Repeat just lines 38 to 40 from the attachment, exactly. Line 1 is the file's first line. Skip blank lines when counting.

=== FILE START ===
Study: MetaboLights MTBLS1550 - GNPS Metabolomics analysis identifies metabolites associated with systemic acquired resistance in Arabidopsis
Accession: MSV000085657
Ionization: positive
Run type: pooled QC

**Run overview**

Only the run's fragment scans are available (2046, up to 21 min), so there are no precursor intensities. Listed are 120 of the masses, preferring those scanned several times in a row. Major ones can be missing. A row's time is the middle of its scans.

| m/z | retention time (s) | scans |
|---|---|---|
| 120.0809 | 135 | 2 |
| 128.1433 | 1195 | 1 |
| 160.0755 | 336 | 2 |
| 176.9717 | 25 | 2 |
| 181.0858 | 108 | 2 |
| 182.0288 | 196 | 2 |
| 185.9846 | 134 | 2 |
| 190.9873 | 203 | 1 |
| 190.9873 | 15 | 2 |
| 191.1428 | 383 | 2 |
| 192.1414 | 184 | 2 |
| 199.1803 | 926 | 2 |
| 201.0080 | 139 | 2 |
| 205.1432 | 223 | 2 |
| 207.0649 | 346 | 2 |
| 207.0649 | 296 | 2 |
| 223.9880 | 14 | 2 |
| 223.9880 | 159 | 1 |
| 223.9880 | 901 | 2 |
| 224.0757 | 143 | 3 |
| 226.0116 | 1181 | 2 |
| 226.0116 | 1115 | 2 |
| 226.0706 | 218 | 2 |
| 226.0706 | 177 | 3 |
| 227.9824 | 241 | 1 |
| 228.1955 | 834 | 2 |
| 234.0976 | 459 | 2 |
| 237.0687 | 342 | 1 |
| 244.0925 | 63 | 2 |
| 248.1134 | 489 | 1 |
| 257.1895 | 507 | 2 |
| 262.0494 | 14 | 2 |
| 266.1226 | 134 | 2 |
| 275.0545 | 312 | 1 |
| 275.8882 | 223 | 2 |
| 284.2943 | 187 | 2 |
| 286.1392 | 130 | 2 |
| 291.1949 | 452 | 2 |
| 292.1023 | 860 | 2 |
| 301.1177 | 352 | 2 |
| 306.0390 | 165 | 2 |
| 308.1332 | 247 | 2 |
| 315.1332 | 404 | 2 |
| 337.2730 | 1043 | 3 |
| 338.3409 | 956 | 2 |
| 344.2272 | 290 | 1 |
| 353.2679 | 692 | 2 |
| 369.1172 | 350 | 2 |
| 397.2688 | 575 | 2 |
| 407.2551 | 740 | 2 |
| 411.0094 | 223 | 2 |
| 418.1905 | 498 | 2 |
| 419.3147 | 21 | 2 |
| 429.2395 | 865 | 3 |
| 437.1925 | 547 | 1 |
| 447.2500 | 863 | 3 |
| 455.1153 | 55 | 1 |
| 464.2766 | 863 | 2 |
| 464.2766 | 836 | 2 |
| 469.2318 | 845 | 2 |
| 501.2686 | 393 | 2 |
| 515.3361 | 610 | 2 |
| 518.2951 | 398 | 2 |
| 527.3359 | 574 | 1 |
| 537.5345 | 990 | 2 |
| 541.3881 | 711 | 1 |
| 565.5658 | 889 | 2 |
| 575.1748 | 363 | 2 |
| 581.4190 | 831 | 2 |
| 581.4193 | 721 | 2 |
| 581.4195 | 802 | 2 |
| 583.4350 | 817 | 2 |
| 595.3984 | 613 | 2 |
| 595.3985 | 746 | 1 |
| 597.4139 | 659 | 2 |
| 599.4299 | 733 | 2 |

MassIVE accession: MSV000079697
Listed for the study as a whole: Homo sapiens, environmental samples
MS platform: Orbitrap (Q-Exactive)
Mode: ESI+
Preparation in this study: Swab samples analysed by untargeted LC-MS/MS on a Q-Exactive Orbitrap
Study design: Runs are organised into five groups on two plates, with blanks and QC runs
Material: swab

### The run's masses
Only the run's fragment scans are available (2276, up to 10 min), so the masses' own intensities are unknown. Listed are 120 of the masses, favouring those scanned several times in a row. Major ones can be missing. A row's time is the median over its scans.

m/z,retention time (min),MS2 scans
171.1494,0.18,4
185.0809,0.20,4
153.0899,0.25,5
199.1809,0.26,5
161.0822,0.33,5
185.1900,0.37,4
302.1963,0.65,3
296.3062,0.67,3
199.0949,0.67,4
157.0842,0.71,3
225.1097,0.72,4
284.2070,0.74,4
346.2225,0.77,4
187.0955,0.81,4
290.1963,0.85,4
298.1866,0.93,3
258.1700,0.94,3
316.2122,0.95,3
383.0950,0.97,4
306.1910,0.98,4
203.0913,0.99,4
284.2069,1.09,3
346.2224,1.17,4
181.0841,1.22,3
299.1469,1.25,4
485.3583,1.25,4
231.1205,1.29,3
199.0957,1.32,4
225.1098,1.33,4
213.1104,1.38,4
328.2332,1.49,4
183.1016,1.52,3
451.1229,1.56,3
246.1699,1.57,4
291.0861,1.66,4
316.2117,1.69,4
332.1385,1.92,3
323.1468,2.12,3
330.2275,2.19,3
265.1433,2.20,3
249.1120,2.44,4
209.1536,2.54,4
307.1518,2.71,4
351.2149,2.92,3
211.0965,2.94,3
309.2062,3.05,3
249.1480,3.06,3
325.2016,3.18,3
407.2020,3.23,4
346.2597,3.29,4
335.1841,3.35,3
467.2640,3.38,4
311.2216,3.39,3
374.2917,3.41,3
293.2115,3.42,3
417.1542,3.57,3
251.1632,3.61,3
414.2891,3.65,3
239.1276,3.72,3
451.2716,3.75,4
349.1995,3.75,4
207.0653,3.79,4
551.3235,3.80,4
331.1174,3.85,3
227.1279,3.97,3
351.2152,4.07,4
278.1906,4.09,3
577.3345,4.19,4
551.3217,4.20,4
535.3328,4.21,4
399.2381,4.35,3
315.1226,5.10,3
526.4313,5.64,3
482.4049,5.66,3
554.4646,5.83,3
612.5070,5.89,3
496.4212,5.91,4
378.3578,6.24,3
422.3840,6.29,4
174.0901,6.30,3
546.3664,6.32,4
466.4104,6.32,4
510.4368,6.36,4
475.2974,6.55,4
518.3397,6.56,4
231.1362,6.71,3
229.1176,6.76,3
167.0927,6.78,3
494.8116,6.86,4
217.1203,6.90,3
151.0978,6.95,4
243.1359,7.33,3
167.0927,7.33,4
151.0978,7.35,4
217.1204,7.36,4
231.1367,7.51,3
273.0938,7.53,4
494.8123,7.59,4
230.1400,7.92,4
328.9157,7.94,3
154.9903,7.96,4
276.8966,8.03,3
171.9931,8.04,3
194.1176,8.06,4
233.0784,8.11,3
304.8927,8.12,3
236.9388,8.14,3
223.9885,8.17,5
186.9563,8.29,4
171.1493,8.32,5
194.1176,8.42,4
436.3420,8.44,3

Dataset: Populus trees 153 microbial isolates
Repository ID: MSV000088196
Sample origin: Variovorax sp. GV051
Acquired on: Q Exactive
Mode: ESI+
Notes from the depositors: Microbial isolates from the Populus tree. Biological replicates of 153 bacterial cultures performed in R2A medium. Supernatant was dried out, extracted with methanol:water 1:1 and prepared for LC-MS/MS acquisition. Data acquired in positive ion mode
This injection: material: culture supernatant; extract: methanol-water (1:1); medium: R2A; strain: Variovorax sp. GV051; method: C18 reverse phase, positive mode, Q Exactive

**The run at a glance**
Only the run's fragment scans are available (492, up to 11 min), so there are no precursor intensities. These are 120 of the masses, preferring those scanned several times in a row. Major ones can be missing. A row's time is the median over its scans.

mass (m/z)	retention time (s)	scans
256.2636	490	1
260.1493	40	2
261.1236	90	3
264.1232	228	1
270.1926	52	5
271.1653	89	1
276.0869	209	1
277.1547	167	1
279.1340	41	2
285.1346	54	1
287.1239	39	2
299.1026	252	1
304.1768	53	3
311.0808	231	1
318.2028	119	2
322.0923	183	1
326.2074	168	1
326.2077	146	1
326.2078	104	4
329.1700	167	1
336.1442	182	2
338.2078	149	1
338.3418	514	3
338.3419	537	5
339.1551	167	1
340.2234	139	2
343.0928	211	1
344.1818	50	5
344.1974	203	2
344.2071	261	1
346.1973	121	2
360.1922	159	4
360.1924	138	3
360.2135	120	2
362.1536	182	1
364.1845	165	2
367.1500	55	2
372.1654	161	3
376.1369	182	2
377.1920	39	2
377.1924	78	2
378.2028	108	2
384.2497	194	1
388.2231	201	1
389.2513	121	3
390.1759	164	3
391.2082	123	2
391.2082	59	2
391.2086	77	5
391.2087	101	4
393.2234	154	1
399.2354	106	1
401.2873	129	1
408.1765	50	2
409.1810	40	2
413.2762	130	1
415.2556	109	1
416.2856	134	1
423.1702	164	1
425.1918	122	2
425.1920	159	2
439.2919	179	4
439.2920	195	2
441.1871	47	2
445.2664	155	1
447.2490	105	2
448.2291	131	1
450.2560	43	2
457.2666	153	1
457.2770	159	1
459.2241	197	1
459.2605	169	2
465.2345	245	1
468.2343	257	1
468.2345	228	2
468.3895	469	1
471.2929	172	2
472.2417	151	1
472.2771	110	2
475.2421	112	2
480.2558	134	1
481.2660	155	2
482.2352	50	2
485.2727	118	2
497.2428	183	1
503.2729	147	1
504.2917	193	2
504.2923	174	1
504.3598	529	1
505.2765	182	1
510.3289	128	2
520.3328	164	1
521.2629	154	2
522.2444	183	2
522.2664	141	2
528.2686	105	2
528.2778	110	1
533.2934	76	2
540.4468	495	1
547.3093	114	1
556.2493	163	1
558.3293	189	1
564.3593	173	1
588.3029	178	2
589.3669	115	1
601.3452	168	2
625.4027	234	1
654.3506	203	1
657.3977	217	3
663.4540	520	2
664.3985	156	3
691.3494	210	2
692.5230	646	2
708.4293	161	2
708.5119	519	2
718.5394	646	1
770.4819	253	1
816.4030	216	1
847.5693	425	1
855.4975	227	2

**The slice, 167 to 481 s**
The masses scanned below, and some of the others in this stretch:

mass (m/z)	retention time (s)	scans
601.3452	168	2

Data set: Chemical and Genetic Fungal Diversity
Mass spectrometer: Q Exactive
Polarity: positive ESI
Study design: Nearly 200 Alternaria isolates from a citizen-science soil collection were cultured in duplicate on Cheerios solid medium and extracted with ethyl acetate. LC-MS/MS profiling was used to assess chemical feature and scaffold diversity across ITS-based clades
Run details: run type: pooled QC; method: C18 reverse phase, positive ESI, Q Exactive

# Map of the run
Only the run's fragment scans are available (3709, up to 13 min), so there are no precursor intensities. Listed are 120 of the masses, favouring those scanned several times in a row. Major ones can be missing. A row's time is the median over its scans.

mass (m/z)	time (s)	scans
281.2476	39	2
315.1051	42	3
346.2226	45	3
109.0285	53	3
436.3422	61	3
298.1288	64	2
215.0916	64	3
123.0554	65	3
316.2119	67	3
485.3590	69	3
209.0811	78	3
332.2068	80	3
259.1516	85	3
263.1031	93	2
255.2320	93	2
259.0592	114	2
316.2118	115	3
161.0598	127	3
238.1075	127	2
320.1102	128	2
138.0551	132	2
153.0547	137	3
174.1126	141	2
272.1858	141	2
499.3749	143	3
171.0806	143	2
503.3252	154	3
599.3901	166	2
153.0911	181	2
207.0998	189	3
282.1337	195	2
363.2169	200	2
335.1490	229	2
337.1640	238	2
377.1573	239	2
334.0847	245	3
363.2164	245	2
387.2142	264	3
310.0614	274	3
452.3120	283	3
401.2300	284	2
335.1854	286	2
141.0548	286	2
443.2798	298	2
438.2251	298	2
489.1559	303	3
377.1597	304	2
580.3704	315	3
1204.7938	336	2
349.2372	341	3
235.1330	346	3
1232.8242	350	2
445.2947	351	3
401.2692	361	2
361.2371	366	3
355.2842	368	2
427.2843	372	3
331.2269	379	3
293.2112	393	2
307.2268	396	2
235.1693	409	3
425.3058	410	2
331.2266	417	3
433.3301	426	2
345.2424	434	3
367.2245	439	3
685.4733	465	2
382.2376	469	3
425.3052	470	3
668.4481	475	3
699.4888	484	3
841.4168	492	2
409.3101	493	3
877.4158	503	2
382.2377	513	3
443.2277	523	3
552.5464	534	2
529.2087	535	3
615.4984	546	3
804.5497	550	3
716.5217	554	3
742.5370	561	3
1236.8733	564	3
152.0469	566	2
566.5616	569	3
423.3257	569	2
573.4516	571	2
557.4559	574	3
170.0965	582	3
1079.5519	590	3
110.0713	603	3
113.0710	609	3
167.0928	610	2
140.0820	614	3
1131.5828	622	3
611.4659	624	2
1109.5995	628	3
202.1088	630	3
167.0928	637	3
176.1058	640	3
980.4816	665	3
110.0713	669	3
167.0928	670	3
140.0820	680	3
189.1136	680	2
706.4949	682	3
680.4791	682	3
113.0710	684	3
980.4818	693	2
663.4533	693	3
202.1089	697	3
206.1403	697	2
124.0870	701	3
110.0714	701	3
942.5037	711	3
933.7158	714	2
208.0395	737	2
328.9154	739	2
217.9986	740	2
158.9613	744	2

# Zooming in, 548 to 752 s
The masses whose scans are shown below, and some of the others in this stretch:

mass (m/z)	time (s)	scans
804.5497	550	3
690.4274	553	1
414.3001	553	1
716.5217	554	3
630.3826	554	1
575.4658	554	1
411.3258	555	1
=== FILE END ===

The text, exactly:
| 248.1134 | 489 | 1 |
| 257.1895 | 507 | 2 |
| 262.0494 | 14 | 2 |